"The World and Japan" Database (Project Leader: TANAKA Akihiko)
Database of Japanese Politics and International Relations
National Graduate Institute for Policy Studies (GRIPS); Institute for Advanced Studies on Asia (IASA), The University of Tokyo

[Title] Political Declaration, East-West

[Place] Toronto
[Date] June 20, 1988
[Source] The Ministry of Foreign Affairs of Japan
[Full text]

1. We the leaders of our seven countries, and the representatives of the European Community, uphold common principles of freedom, respect for individual rights, and the desire of all men to live in peace under the rule of law. Our peoples stand in solidarity within the framework of our existing alliances for the cause of freedom, to safeguard democracy and the prosperity which it has produced. In our discussions we considered how these goals and values could be pursued in the field of foreign affairs, particularly with regard to East-West relations.

2. We discussed a wide range of regional questions and these discussions are continuing throughout the Summit.

3. We confirmed our belief in constructive and realistic dialogue and co-operation, including arms control, human rights and regional issues, as the way to build stability between East and West and enhance security at lower levels of arms. We also reaffirmed that for the foreseeable future nuclear deterrence and adequate conventional strength are the guarantees of peace in freedom.

4. In several important respects changes have taken place in relations between Western countries and the Soviet Union since we last met. For our part this evolution has come about because the industrialized democracies have been strong and united. In the Soviet Union greater freedom and openness will offer opportunities to reduce mistrust and build confidence. Each of us will respond positively to any such developments.

5. We welcome the beginning of the Soviet withdrawal of its occupation troops from Afghanistan. It must be total and apply to the entire country. The Afghan people must be able to choose their government freely. Each of us confirms our willingness to make our full contribution to the efforts of the international community to ensure the return of the refugees to their homeland, their resettlement, and the reconstruction of their country. We now look to the Soviet Union to make a constructive contribution to resolving other regional conflicts as well.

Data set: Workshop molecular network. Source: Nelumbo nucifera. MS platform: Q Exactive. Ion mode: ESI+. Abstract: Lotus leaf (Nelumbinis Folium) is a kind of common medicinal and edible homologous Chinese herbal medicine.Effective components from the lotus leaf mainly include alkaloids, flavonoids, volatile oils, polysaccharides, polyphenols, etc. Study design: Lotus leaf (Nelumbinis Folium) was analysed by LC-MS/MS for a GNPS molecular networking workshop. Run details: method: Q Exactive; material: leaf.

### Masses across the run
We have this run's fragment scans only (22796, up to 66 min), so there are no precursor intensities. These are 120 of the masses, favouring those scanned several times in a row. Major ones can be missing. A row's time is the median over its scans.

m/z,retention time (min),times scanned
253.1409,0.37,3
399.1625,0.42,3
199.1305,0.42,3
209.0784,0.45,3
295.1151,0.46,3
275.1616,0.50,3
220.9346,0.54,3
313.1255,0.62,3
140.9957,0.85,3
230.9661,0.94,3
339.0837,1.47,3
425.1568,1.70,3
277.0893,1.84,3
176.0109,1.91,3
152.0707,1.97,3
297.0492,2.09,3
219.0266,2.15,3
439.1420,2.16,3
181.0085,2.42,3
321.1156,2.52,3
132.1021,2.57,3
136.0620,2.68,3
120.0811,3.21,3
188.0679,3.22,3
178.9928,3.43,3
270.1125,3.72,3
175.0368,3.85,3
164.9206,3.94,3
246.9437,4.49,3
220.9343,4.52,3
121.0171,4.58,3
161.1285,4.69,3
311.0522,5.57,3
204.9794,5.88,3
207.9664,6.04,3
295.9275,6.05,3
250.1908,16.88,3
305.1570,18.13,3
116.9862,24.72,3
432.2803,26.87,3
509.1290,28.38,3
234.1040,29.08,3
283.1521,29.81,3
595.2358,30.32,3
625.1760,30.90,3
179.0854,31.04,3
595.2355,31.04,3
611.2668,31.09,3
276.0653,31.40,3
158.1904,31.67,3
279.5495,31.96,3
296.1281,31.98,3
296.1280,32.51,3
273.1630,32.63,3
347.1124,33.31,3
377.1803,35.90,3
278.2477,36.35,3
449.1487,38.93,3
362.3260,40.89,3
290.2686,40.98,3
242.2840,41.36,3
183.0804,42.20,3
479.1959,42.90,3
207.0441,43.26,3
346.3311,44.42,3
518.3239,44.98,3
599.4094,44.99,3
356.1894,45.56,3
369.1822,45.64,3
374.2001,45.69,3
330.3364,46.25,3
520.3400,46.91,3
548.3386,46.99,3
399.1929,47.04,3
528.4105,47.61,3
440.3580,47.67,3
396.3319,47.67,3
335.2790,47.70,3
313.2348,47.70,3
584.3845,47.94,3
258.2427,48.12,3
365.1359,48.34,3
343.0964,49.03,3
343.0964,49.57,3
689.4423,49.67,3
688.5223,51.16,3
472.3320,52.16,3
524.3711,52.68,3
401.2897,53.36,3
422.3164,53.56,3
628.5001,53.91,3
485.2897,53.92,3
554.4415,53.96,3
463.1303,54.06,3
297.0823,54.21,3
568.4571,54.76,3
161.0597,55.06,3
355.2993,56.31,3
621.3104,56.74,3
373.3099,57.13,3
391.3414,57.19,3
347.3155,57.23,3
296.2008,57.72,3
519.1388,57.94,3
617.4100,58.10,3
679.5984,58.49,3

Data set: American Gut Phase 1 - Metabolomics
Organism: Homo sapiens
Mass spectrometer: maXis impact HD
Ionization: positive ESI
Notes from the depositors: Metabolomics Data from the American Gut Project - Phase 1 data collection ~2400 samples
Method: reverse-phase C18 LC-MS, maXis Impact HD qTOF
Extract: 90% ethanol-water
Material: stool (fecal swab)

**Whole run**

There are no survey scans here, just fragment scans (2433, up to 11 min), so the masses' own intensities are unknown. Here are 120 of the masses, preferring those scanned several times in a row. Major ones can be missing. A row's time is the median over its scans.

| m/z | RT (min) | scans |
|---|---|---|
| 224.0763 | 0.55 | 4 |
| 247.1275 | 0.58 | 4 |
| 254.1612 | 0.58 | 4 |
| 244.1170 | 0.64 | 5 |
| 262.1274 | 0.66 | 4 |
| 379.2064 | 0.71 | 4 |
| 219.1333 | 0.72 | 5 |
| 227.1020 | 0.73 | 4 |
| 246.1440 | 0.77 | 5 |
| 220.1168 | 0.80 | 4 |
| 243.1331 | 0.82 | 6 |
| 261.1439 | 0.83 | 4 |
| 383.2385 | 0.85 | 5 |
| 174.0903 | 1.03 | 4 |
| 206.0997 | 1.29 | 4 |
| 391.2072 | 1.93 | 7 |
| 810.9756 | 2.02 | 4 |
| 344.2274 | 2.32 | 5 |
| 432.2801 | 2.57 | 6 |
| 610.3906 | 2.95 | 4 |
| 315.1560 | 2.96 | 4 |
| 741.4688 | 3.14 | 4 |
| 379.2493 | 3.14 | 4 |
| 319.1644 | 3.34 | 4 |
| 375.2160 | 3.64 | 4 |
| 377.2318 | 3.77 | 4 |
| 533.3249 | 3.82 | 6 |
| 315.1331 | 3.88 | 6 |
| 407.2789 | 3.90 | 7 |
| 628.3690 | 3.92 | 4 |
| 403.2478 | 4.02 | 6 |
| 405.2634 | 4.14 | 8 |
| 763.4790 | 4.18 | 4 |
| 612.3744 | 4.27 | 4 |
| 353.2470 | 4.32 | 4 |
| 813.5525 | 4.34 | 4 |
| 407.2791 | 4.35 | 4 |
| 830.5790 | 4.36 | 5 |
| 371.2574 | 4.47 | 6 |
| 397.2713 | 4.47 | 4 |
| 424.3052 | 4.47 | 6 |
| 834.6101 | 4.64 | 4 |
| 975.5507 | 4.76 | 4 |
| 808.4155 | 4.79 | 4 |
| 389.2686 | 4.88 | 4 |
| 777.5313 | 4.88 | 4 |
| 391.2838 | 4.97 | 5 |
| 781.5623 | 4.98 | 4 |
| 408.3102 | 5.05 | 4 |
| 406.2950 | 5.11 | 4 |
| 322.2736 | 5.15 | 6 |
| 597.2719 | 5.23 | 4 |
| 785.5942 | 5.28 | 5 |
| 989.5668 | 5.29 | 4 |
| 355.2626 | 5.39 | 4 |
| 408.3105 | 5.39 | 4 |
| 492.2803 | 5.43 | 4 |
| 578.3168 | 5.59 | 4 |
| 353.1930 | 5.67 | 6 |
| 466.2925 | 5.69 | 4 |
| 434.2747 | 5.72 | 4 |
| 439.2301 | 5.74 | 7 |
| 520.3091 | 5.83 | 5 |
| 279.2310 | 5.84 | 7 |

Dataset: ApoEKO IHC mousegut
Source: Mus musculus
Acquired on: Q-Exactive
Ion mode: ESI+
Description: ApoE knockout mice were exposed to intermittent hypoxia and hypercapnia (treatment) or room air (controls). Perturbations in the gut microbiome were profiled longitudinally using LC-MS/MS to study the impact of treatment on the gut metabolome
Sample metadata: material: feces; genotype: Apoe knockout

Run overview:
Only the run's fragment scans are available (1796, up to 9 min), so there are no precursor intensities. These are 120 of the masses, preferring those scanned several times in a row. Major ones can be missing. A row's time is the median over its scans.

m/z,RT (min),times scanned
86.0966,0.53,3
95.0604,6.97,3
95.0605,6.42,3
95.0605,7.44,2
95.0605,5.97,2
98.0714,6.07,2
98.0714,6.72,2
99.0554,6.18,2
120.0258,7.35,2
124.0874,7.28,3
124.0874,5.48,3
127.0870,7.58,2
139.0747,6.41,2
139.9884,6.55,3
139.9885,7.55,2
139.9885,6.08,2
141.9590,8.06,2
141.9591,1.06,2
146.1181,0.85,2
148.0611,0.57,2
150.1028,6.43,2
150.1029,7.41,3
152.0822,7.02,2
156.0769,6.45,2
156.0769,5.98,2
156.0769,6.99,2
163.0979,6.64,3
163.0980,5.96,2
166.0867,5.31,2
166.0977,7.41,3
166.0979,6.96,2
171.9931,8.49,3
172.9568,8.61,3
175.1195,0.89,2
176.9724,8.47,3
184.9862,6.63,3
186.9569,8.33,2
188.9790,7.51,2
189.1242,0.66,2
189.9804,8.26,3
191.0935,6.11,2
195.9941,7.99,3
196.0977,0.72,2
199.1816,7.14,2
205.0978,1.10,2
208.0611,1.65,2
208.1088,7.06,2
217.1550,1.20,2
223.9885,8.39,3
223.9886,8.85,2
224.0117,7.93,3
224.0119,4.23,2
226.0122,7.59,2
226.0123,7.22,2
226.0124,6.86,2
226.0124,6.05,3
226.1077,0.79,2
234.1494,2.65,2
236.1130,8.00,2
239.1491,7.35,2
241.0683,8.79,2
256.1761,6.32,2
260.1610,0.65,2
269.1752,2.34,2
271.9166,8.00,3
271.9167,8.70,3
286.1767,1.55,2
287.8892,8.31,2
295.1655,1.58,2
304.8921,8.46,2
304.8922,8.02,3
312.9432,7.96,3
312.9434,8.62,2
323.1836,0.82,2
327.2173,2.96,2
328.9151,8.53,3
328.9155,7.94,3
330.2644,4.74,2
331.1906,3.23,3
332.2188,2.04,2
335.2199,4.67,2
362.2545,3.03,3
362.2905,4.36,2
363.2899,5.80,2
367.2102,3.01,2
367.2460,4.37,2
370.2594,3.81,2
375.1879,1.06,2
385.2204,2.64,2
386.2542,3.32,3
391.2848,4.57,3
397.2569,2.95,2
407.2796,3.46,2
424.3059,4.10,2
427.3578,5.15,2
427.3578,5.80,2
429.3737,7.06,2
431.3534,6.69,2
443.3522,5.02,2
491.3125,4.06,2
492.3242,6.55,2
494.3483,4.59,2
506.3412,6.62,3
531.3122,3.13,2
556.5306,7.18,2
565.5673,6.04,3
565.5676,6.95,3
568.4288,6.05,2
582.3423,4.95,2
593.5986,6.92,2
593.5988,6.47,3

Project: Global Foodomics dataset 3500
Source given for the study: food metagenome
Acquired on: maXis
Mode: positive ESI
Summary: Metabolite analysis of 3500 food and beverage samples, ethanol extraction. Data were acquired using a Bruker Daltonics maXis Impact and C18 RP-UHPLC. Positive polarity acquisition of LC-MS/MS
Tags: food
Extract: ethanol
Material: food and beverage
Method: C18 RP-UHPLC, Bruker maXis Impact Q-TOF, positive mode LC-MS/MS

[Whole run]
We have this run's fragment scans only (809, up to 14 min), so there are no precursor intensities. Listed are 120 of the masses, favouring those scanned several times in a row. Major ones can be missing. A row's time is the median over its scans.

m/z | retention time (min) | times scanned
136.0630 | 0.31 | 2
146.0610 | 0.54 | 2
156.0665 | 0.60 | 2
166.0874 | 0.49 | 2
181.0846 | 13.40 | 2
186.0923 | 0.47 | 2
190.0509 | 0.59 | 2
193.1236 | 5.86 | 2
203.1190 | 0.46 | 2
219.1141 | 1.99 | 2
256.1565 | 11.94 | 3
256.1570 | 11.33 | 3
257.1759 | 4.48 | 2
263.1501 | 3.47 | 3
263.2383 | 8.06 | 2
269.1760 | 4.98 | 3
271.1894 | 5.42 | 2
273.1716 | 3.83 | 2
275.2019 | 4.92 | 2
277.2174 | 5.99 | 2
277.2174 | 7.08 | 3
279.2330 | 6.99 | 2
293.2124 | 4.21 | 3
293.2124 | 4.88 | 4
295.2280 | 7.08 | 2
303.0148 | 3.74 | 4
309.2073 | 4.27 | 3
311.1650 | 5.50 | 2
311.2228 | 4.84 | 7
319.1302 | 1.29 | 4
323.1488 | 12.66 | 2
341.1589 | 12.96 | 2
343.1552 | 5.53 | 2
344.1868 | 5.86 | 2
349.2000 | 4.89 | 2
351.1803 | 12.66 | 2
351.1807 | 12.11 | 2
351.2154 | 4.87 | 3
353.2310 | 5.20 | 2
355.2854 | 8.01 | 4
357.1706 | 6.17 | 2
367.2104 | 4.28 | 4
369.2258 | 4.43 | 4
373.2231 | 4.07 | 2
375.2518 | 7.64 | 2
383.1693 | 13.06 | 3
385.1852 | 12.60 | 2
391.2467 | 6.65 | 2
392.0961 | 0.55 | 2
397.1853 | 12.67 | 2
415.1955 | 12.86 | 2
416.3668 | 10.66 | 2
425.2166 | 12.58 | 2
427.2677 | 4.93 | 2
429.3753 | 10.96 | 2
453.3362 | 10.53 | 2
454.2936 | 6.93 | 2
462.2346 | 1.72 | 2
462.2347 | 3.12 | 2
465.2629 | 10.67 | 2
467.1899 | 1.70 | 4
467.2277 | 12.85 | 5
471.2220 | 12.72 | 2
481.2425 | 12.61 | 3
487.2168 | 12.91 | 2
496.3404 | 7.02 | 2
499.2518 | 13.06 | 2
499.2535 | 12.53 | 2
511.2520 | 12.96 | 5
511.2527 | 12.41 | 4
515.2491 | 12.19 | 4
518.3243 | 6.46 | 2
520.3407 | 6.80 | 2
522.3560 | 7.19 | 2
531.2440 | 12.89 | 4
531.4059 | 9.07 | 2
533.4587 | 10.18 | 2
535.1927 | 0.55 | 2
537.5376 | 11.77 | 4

6. Since our last meeting, progress has been made between the United States and the Soviet Union in agreeing to reduce nuclear weapons in a manner which accords fully with the security interests of each of our countries. The INF Treaty, the direct result of Western firmness and unity, is the first treaty ever actually to reduce nuclear arms. It sets vitally important precedents for future arms control agreements: asymmetrical reductions and intrusive verification arrangements. We now look for deep cuts in U.S. and Soviet strategic offensive arms. We congratulate President Reagan on what he has already accomplished, along with General Secretary Gorbachev, towards this goal.

7. Nonetheless, the massive presence of Soviet conventional forces in Eastern Europe, the ensuing conventional superiority of the Warsaw Pact, and its capacity to launch surprise attach and large scale offensive operations, lie at the core of the security problem in Europe. The Soviet military buildup in the Far East is equally a major source of instability in Asia. These threats must be reduced. Our goal is enhanced security and stability at lower levels of forces, after having eliminated the present imbalances. We seek the early establishment of a comprehensive, effectively verifiable and truly global ban on chemical weapons.

8. Genuine peace cannot be established solely by arms control. It must be firmly based on respect for fundamental human rights. We urge the Soviet Union to move forward in ensuring human dignity and freedoms and to implement fully an strengthen substantially its commitments under the Helsinki process. Recent progress must be enshrined in law and practice, the painful barriers that divide people must come down, and the obstacles to emigration must be removed.

9. We pay special attention to the countries in Eastern Europe. We encourage them to open up their economies and societies, and to improve respect for human rights. In this context we support the continuation and strengthening of the Helsinki process.

10. We take positive note of Eastern countries' growing interest in ending their economic isolation, for example in the establishment and development of relations with the European Community. East-West economic relations can be expanded and serve our common interests so long as the commercial basis is sound, they are conducted within the framework of the basic principles and the rules of the international trade and payments system, and are consistent with the security interests of each of our countries.